Leave your mouse ears at home: there’s more than one magic kingdom in Florida. Head south about an hour out of Orlando, and rediscover the past at the Florida Flywheelers’ show grounds.
At a 160-acre site near Fort Meade, the 1,600 members of the Florida Flywheelers Antique Engine Club have re-created an old-time village. A blacksmith hammers at his forge. An 80-year-old steam-powered sawmill cuts through logs like a knife through butter (though with slightly more noise). The hardware store carries a full inventory of long-forgotten tools. Stained glass windows are propped against a wall at the church, awaiting installation. And over at Fred’s garage, a mechanic is sprawled beneath a Model A.
In just three years’ time, a village has sprouted from a field once thick with palmettos. Did the Flywheelers use magic dust? No, something more powerful: volunteers.
“We’ve got a lot of great members who just pitched in and went to work,” said Flywheelers president Dick Edwards. “Everything here has been done totally by volunteers.”
The volunteers have a vested interest in their village. Each building is conceived, designed and erected by an individual member, who also finances the undertaking. The structure then becomes the property of the club, but the builder retains control of the structure for the duration of his life.
“When there’s a member who’s interested in a certain thing, a specialty collection that goes along with farming and rural life,” Dick said, “he can put up his own building, and house his collection in it. The club will own the building, but the guy who built it controls it, and he can pass that on to his children, if he wants.”
The result is a quick-growing, though carefully planned, village. All building proposals must win approval from a building committee. Several are in the works: a funeral parlor, sheriff’s office and jail, livery stable, ice cream parlor, bank and one-room schoolhouse may be in place by year end.
In contrast to other communitieses, this village discourages bureaucracy and red tape.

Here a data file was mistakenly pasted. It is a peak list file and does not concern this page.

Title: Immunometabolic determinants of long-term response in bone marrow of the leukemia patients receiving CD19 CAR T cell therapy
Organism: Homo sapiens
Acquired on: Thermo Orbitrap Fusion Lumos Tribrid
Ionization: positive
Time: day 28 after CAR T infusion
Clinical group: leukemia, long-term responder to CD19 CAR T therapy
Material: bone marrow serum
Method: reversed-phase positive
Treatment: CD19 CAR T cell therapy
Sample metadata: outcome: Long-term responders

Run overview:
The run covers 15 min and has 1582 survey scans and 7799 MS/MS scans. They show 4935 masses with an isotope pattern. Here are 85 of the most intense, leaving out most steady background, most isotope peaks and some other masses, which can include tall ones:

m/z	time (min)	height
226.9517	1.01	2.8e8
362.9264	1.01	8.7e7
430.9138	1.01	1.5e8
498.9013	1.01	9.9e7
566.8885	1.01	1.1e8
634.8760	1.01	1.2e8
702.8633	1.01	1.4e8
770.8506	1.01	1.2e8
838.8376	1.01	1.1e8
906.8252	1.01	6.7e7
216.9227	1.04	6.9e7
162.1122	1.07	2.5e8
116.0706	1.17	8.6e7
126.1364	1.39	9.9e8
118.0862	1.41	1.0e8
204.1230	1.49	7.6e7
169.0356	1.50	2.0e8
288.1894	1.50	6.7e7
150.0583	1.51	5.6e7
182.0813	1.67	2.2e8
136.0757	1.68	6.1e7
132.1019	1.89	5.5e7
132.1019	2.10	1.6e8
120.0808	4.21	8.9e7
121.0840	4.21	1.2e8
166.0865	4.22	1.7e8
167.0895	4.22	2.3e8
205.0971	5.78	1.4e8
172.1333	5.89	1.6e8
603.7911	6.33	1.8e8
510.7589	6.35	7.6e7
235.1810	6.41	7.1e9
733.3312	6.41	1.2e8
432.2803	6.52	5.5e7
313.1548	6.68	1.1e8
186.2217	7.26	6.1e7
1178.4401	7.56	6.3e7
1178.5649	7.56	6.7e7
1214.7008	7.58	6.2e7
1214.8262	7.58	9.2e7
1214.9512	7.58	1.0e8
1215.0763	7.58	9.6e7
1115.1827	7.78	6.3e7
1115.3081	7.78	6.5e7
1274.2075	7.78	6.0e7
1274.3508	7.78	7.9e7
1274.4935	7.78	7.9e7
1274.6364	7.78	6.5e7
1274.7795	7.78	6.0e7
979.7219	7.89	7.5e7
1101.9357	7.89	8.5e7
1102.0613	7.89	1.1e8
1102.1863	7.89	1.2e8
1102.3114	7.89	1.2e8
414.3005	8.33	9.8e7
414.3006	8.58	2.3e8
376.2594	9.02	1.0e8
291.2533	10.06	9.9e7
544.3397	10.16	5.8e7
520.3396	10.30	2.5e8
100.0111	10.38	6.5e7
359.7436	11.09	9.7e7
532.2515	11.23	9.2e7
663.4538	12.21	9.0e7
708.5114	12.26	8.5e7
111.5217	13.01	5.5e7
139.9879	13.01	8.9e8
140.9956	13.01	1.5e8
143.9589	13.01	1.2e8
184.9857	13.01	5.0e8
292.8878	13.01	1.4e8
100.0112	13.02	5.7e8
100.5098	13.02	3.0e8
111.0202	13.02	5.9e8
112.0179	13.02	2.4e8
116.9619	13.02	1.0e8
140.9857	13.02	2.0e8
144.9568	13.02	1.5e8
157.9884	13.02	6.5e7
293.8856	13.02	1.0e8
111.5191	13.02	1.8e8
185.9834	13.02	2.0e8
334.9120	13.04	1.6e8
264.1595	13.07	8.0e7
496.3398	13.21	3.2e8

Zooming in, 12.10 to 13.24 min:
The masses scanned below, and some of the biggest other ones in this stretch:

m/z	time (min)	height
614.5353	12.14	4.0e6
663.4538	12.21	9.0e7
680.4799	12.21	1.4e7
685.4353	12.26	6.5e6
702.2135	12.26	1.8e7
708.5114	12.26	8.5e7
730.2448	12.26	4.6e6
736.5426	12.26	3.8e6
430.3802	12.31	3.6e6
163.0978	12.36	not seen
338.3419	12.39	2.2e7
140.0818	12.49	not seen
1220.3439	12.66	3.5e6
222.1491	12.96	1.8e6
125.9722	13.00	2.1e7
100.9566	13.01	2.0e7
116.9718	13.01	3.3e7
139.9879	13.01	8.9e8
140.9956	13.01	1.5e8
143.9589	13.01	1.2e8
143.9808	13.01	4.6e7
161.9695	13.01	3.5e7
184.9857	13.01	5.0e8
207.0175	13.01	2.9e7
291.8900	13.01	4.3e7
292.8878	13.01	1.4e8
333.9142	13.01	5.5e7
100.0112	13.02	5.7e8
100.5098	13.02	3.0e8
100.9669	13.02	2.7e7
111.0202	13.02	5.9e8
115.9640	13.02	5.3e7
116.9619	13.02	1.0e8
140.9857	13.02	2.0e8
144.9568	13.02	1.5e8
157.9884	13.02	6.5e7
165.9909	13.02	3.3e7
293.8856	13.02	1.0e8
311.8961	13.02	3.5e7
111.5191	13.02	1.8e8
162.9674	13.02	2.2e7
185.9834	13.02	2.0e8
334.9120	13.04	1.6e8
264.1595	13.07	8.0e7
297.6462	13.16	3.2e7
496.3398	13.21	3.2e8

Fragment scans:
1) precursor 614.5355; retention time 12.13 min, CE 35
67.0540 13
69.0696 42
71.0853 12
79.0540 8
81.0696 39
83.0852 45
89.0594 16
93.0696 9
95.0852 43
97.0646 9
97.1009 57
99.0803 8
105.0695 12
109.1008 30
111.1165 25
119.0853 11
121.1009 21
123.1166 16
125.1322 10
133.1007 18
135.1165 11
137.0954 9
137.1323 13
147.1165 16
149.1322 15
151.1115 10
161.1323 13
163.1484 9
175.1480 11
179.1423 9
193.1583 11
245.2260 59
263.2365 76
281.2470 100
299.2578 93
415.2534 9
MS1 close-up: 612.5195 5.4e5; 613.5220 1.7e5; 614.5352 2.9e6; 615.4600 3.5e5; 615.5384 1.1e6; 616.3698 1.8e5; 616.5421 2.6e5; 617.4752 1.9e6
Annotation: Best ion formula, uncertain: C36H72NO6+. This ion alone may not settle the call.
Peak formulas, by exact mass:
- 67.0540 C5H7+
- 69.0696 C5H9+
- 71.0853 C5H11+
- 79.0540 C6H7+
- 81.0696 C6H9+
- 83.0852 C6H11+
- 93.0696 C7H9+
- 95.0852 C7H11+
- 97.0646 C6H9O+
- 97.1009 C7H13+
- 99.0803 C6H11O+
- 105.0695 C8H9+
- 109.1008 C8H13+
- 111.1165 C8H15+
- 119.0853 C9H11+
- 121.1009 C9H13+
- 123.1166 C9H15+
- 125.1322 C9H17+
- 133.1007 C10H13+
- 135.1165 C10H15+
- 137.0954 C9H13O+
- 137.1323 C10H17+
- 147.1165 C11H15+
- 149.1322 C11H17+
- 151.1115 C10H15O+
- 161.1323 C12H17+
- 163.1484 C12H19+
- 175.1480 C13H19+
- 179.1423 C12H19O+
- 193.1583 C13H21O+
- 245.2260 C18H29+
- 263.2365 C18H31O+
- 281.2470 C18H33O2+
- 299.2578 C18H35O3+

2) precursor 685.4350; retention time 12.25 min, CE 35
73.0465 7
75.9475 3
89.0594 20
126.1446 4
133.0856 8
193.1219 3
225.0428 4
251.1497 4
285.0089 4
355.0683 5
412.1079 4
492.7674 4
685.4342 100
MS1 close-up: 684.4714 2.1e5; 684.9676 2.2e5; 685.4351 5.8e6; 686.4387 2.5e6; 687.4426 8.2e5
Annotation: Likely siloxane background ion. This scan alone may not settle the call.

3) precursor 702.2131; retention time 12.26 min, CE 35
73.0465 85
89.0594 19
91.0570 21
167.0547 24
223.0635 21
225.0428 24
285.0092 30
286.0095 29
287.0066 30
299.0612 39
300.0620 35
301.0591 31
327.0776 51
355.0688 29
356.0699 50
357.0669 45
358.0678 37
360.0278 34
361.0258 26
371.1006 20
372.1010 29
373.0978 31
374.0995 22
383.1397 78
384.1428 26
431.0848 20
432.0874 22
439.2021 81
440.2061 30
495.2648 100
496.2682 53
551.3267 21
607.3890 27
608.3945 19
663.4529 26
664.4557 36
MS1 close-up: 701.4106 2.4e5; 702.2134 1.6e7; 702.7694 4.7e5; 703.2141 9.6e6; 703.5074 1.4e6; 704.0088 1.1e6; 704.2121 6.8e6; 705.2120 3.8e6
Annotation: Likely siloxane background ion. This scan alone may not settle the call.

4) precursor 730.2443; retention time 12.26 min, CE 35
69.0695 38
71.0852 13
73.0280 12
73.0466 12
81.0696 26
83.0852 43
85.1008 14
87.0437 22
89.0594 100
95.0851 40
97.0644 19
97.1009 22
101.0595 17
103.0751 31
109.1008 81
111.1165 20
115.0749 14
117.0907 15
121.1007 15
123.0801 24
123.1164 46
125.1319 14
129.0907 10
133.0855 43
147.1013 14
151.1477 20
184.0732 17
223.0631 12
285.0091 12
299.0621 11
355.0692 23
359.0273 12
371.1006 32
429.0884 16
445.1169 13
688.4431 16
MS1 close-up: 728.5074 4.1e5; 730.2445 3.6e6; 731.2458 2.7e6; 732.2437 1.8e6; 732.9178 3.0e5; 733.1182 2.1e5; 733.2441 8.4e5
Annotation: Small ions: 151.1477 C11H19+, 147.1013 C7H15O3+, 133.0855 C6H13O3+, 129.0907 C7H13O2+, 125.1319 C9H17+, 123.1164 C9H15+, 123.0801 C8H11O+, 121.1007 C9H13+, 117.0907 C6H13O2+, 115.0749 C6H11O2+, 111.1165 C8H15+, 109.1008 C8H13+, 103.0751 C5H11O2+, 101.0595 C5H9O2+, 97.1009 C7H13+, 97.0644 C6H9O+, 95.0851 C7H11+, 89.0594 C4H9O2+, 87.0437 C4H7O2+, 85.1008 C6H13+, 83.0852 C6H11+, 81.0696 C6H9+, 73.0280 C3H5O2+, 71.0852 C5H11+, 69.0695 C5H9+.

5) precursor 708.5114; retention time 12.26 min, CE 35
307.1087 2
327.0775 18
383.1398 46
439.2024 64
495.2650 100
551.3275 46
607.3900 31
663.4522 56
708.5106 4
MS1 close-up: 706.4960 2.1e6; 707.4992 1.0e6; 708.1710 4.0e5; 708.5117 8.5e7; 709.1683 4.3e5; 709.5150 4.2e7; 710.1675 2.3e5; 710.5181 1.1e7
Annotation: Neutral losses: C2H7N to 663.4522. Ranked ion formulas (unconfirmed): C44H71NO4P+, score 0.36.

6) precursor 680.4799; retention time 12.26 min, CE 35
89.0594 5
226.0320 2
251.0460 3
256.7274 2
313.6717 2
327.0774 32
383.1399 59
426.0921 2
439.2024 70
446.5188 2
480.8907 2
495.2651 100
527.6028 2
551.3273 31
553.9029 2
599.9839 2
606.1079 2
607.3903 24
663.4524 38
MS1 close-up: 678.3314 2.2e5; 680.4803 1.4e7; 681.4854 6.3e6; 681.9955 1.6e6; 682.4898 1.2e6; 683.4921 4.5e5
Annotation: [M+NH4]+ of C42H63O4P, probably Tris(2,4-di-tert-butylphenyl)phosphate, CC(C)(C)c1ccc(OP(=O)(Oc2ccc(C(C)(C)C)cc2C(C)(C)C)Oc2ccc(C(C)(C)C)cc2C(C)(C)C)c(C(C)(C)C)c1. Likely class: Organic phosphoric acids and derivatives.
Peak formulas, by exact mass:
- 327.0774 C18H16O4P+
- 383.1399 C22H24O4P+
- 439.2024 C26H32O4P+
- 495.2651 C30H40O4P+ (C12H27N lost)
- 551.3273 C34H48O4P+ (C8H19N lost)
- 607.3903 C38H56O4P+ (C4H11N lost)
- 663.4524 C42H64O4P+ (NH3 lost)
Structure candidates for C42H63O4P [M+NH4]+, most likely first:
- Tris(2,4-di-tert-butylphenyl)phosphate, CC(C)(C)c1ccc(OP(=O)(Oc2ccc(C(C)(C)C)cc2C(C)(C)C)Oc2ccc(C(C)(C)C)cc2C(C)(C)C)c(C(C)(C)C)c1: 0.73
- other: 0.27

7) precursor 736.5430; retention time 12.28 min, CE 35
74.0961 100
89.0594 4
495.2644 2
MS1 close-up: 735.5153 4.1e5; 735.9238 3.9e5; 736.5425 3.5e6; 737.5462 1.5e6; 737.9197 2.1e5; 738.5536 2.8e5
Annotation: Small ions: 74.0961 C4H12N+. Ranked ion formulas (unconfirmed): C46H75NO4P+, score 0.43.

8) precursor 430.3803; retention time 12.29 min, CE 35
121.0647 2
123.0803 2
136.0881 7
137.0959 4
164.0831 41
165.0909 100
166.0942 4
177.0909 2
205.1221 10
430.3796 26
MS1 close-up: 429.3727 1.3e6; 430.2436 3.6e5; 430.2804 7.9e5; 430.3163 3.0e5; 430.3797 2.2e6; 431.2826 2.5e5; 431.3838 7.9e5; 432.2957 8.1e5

“This has all been done on a handshake,” Dick said.
Each of the completed buildings are sturdy, lasting structures, furnished with historically authentic pieces and, in some cases, extensive collections. Many – like a tobacco barn modeled on an old Amish barn in Pennsylvania, and a covered bridge modeled after one in Indiana – are copies of actual buildings. The village presents an enduring and attractive way for members to showcase their collections.
“It’s probably unique to this club,” Dick said. “We don’t know of anybody else that’s doing it this way.”
And that’s just fine by the Flywheelers. Since buying land for their show grounds three years ago, the club’s directors have traveled the country, attending shows and meets; gathering ideas.
“We don’t want to be just like all the others,” Dick said. “That’s why we made the village. We figured we have the grounds; let’s do it. It’ll just be its own vintage.”
Flywheeler Park also includes more familiar features: a large area for exhibits and flea market offerings, covered dining pavilion, shaded woods where campers and motor homes settle in, and a tractor pull track. Plans call for construction of a building to house permanent engine exhibits, installation of electric service throughout the exhibit area, and expansion of the dining pavilion.
The board hopes to create a lasting home for a diverse group of collectors.
“We really want to keep it as rule-free as is practical and safe,” Dick said. “We don’t want to exclude anybody.”
By all accounts, the club’s unique approach is a success.
“At last year’s show, we had about 440 exhibitors,” Dick said. “This year, we have close to 600.”
1897 Sears kettle richly detailed
A century ago, this kettle would have been put to work rendering lard, making lye soap or boiling clothes. At the recent Florida Flywheelers show, it drew a crowd of onlookers who marvelled at its detail.
“We’ve only seen one other one like it,” said owner June Morris, Powell, Tenn. She and her husband, Joe, found the kettle in an antique store in Nebraska. The 45-gallon kettle weighs 395 pounds. Sold by Sears and Roebuck, it came in five sizes (this one sold for $22.68 in 1897).
The motif of ears of corn and ox heads has survived the passage of time. “It only had a few rust spots,” June said. “We just cleaned it up, and put linseed oil on it, and later we added a pipe so people could see how it worked, with the fire built underneath it.” FC